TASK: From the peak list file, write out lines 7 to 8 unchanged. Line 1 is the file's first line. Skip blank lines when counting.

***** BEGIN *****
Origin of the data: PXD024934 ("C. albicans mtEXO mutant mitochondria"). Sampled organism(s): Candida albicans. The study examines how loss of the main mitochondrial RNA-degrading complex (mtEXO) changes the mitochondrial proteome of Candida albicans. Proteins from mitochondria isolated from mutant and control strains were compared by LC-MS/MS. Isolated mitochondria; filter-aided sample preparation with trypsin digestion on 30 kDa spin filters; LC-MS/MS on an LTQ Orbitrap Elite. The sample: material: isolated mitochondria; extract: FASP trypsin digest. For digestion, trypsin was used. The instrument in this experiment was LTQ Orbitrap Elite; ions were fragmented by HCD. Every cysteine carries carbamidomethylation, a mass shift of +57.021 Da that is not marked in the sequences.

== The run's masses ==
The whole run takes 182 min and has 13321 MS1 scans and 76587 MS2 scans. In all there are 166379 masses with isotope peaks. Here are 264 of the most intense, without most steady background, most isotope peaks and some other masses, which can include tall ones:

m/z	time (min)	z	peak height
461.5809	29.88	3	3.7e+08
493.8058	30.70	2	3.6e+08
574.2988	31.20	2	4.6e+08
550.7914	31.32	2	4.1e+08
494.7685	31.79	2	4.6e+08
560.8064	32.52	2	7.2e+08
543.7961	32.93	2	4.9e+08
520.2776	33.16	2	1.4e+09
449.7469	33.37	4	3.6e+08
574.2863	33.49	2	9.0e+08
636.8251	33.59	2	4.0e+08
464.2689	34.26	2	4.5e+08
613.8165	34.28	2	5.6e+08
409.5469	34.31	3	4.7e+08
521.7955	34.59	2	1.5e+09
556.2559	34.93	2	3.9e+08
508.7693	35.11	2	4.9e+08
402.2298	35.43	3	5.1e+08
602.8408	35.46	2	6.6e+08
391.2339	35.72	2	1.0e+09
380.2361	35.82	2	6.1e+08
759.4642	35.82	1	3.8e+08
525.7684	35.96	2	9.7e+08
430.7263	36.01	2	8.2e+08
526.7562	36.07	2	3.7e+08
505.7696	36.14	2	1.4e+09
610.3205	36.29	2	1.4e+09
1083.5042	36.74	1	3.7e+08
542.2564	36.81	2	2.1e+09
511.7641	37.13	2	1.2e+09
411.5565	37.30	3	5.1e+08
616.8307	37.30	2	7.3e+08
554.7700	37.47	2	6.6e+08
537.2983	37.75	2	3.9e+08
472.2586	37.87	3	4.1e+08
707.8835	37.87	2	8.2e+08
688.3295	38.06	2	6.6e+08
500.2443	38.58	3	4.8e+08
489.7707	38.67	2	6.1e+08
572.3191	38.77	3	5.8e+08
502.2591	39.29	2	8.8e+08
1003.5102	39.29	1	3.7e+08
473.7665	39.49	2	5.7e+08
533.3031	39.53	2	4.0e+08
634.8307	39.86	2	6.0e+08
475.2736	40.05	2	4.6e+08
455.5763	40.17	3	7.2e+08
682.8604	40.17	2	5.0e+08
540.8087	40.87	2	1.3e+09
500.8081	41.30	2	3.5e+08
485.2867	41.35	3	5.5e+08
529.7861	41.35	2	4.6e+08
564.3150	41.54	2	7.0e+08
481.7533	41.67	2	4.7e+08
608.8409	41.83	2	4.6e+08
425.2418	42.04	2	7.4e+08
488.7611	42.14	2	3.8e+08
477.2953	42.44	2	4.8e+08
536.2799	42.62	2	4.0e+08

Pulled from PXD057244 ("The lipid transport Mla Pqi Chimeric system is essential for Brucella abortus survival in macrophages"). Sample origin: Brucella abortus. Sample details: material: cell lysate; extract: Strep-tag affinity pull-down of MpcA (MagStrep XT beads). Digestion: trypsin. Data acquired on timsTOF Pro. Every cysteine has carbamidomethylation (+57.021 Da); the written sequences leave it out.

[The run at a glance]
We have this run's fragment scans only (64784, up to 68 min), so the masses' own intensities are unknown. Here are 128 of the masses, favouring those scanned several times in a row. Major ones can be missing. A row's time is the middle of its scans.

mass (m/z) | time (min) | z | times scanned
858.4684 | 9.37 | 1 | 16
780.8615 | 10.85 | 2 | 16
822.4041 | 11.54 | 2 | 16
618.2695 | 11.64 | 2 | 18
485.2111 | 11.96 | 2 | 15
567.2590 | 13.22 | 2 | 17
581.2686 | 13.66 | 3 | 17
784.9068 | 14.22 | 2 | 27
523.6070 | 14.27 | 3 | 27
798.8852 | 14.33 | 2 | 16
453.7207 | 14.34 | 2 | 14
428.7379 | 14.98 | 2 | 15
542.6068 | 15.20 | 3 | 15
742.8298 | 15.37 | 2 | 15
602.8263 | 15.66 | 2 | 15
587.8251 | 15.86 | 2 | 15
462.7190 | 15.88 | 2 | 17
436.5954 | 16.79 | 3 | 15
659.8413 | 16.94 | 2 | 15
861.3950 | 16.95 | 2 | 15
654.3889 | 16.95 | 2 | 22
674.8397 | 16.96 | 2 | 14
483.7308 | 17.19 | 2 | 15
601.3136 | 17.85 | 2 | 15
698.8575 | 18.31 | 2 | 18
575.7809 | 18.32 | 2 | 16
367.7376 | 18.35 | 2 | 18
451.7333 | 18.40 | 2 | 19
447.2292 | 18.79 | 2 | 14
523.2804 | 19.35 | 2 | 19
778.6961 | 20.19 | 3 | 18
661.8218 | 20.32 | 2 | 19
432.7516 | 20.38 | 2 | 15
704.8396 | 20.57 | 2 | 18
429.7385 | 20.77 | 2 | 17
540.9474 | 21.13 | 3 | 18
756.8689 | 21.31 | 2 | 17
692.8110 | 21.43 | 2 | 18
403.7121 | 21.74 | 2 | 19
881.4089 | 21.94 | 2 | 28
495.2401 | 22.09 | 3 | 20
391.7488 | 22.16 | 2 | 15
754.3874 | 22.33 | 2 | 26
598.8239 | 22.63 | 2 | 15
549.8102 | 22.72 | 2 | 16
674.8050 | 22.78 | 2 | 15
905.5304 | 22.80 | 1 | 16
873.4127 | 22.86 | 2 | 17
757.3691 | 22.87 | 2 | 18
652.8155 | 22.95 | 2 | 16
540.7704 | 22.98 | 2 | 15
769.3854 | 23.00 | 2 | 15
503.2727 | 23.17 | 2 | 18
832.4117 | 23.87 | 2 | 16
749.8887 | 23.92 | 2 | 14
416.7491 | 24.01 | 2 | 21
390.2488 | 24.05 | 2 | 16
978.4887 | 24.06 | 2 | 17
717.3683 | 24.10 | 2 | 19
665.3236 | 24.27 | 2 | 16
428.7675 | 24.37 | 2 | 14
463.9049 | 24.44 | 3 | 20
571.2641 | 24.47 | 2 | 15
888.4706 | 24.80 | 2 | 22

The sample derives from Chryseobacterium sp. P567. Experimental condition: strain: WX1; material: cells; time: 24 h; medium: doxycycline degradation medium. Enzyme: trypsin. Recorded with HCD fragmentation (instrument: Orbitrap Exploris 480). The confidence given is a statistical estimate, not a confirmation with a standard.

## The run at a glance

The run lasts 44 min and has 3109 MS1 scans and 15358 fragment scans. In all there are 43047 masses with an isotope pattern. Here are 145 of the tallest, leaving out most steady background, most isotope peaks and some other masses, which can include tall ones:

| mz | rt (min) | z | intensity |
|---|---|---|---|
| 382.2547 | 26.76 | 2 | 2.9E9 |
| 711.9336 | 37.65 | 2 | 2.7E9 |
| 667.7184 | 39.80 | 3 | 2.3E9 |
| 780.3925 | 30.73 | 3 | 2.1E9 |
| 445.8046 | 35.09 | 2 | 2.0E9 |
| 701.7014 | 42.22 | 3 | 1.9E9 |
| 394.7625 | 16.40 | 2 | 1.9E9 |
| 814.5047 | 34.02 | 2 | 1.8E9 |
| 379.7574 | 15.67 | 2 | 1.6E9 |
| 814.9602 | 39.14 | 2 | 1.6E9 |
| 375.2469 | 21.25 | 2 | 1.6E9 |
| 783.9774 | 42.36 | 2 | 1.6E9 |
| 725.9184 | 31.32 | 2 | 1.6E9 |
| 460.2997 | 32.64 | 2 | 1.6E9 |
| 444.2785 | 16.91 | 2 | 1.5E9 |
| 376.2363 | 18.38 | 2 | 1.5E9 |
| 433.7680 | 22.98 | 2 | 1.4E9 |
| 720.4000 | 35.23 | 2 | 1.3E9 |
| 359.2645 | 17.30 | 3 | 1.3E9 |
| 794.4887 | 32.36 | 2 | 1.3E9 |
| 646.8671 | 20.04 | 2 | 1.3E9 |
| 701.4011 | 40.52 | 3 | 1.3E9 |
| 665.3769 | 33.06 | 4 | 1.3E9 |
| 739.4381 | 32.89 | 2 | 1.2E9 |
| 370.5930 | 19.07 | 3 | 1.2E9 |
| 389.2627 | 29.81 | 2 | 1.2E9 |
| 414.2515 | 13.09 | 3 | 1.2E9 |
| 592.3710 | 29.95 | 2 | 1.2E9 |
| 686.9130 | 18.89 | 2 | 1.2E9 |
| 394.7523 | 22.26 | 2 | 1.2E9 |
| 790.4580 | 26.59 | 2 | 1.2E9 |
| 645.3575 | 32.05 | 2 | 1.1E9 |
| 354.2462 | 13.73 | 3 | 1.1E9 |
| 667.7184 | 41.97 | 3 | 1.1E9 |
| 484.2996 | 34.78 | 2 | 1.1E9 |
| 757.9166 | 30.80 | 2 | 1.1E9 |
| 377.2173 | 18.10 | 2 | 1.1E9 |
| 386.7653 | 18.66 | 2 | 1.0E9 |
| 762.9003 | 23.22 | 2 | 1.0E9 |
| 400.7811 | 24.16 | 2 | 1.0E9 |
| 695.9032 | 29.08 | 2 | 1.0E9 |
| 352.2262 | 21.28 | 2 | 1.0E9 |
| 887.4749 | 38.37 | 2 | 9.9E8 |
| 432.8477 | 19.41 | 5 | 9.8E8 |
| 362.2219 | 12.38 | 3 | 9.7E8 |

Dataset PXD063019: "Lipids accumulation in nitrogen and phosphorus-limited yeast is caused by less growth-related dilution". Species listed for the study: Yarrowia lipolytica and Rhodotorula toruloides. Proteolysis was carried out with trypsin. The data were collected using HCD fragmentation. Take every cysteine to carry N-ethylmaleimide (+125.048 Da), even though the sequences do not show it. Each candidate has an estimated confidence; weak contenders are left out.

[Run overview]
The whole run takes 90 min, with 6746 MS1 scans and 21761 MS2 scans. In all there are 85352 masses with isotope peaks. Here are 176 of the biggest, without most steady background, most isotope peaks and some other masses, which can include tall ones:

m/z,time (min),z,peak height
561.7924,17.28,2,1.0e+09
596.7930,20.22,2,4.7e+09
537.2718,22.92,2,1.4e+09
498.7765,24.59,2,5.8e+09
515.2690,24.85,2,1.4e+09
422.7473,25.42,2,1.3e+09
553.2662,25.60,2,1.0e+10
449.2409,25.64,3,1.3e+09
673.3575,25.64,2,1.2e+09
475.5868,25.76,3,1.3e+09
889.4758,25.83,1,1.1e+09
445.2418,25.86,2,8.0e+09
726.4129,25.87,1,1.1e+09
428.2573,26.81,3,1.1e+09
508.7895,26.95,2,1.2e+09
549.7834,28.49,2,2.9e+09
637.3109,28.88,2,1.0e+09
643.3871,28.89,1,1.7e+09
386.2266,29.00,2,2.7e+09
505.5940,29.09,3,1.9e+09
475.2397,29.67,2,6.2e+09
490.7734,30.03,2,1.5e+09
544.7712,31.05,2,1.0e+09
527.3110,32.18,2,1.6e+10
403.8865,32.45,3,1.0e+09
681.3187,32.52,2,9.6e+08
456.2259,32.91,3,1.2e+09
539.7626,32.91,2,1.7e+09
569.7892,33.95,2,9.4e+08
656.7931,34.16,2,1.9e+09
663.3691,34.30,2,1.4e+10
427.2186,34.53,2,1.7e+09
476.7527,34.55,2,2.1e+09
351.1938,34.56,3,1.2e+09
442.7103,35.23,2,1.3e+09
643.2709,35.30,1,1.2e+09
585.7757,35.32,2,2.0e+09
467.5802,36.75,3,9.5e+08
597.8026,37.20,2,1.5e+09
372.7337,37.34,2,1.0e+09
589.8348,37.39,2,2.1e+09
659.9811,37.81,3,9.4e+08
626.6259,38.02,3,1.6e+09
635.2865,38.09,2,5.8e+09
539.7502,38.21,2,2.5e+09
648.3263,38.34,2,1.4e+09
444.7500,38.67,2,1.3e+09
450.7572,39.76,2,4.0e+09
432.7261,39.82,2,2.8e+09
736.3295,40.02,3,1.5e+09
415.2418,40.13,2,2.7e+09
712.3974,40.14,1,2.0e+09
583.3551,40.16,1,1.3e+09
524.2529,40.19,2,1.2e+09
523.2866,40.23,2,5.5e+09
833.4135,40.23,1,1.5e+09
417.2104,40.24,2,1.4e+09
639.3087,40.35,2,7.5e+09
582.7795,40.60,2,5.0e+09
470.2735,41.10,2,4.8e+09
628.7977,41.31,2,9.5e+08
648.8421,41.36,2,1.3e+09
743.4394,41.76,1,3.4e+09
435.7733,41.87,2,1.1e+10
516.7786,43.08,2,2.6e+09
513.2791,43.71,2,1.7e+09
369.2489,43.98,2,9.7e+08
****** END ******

574.2988	31.20	2	4.6e+08
550.7914	31.32	2	4.1e+08